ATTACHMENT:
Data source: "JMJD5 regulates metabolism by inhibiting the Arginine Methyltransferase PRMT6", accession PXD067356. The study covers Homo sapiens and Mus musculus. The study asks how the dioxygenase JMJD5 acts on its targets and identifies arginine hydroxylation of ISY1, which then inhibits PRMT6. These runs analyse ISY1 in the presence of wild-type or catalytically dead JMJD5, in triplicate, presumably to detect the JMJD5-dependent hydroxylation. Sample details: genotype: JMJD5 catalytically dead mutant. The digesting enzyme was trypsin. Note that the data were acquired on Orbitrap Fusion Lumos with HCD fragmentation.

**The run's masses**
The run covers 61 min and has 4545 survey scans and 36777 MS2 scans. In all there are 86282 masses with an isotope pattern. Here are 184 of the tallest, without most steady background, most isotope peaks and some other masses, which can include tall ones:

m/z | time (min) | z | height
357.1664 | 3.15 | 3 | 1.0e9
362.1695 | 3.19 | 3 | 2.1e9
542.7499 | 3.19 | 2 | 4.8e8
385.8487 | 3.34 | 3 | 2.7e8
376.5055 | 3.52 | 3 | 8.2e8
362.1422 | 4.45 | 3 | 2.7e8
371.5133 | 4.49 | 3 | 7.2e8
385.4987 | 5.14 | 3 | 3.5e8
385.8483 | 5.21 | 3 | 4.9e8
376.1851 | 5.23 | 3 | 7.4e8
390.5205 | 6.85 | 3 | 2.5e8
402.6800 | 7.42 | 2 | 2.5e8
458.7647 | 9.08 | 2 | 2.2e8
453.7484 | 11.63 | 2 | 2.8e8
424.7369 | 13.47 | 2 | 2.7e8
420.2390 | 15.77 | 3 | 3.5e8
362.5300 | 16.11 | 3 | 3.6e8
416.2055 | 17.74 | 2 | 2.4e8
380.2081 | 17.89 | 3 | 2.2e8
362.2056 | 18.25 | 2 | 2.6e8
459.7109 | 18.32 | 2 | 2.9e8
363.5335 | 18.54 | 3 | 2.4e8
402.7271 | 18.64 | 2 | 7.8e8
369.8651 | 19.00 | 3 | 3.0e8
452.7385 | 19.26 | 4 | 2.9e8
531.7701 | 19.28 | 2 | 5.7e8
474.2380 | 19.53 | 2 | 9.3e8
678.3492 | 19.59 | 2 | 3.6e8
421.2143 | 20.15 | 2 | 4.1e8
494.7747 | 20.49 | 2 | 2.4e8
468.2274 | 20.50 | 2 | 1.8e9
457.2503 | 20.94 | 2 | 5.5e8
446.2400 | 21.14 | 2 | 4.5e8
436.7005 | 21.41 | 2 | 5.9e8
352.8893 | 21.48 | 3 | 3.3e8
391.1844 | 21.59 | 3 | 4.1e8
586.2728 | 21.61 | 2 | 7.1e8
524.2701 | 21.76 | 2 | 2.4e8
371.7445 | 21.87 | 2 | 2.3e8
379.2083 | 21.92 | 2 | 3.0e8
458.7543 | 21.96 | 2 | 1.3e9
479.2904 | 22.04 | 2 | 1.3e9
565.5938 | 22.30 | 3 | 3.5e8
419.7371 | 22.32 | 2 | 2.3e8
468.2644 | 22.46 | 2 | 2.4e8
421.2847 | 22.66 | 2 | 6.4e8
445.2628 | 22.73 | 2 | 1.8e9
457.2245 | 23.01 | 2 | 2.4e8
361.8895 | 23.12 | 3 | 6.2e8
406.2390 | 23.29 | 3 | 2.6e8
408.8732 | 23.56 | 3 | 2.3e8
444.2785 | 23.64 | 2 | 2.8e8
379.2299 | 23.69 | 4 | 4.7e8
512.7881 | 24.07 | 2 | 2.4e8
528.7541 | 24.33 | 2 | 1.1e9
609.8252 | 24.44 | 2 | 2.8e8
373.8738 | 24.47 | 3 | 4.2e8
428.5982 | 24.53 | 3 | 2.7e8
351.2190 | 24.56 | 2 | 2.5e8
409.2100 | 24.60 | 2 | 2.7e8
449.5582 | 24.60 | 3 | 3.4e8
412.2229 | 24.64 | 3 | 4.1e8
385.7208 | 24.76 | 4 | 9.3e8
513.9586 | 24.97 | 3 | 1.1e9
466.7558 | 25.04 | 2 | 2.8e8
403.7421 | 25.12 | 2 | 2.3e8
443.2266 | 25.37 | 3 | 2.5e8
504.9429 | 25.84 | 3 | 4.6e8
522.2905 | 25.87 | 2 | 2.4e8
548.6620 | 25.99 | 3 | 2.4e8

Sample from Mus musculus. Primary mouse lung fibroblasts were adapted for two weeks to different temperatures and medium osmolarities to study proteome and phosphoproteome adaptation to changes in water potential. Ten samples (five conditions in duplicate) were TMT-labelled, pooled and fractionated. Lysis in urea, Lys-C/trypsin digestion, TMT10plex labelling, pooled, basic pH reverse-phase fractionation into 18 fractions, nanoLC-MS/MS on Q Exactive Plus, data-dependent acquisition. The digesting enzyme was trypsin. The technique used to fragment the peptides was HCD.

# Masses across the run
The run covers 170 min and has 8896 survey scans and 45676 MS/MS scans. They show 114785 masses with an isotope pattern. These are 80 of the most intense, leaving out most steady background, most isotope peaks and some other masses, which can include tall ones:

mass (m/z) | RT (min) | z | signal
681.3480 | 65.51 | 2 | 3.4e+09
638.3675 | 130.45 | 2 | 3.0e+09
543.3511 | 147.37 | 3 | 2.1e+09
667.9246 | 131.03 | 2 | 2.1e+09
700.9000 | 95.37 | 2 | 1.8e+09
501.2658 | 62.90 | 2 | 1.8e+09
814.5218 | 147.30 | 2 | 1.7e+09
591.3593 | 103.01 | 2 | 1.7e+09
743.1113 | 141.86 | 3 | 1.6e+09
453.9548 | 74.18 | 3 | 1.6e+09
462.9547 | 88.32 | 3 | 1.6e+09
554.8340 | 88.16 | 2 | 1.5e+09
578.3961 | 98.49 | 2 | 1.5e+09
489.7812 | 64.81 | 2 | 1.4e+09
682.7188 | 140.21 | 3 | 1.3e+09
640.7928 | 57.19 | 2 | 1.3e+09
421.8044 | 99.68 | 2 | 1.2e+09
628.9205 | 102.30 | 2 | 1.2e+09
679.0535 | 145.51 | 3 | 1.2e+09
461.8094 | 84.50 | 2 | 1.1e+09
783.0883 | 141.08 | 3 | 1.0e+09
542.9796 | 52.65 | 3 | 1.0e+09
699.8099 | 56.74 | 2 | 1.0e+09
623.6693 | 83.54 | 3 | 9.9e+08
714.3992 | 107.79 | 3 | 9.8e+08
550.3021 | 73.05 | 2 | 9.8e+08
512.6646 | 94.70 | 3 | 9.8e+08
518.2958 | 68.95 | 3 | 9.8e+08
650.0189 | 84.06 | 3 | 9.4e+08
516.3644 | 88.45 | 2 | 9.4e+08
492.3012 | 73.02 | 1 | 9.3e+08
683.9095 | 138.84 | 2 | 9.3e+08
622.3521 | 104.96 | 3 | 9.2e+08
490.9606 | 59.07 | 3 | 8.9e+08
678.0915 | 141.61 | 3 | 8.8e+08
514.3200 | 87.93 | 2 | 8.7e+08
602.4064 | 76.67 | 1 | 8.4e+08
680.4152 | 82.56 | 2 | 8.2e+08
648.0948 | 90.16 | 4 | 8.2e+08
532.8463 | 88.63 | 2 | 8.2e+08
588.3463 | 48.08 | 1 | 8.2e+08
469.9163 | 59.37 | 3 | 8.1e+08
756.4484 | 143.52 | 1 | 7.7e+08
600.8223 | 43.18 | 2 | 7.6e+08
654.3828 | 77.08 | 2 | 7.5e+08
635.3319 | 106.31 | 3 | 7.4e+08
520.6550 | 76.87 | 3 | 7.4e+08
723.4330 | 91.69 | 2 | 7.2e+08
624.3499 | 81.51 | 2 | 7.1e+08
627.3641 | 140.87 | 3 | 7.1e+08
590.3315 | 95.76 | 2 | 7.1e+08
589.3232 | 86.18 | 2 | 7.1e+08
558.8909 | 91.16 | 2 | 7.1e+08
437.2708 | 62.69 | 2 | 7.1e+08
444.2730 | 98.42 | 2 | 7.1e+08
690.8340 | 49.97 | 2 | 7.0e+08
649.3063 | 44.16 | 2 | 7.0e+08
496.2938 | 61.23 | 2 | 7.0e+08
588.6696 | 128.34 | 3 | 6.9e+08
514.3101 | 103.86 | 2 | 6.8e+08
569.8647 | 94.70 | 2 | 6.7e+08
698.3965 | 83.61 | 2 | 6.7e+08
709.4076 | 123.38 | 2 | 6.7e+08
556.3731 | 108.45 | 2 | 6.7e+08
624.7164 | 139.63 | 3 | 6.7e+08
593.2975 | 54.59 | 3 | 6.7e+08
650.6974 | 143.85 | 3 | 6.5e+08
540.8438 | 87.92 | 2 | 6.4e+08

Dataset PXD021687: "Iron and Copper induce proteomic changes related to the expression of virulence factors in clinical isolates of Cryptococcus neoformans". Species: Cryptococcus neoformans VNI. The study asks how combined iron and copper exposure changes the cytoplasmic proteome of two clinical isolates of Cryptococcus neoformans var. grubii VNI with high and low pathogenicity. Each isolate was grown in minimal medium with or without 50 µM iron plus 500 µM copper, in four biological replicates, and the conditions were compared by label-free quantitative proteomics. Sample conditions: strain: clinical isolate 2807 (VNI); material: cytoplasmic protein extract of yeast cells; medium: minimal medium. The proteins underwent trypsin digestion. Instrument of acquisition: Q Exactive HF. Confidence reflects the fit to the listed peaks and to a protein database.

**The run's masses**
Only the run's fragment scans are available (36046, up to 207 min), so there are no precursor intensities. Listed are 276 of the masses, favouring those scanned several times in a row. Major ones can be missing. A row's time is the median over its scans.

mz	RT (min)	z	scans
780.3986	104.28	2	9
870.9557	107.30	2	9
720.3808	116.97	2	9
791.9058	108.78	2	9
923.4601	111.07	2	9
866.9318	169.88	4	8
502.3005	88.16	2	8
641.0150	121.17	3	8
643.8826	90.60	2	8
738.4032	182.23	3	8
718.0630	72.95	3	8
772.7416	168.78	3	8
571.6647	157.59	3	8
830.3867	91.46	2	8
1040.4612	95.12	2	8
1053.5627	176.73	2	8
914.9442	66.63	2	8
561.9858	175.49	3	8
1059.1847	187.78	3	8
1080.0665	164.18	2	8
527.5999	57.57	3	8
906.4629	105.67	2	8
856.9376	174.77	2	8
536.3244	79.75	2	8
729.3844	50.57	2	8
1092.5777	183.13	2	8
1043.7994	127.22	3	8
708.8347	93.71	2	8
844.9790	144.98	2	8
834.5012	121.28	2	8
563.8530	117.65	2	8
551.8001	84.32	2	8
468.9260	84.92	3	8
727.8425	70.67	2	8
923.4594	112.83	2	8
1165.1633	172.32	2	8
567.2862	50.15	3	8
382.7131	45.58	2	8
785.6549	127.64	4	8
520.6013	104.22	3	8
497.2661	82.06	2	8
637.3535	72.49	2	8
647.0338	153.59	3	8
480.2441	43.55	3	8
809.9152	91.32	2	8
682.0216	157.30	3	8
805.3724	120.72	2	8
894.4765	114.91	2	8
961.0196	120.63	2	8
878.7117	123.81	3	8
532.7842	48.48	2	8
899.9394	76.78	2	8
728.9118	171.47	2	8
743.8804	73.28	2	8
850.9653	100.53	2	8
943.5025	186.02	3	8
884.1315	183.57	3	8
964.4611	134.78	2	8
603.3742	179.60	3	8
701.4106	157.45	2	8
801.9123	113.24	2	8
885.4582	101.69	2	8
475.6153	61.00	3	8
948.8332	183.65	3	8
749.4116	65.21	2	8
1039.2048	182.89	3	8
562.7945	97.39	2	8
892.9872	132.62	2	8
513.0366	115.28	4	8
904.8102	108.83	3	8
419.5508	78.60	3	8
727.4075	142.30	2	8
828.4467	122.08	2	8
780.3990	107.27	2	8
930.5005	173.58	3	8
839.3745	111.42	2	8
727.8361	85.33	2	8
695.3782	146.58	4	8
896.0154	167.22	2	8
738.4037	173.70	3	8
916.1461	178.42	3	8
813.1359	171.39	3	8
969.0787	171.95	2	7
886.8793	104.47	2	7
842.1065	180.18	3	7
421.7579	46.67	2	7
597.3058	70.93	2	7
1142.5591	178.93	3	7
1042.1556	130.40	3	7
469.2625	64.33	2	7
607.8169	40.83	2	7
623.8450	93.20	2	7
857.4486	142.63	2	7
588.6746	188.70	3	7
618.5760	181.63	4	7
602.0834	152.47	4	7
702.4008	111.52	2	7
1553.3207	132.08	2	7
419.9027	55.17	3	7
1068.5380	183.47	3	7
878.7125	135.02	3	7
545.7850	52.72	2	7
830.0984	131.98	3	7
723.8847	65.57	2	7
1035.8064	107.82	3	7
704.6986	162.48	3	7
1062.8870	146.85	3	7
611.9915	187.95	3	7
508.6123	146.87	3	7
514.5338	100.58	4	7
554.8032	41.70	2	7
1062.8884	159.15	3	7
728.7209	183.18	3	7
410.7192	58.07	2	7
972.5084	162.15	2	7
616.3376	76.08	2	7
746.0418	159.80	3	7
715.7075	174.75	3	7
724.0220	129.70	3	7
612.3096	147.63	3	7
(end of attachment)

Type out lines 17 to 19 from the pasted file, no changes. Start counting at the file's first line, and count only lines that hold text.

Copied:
458.7647 | 9.08 | 2 | 2.2e8
453.7484 | 11.63 | 2 | 2.8e8
424.7369 | 13.47 | 2 | 2.7e8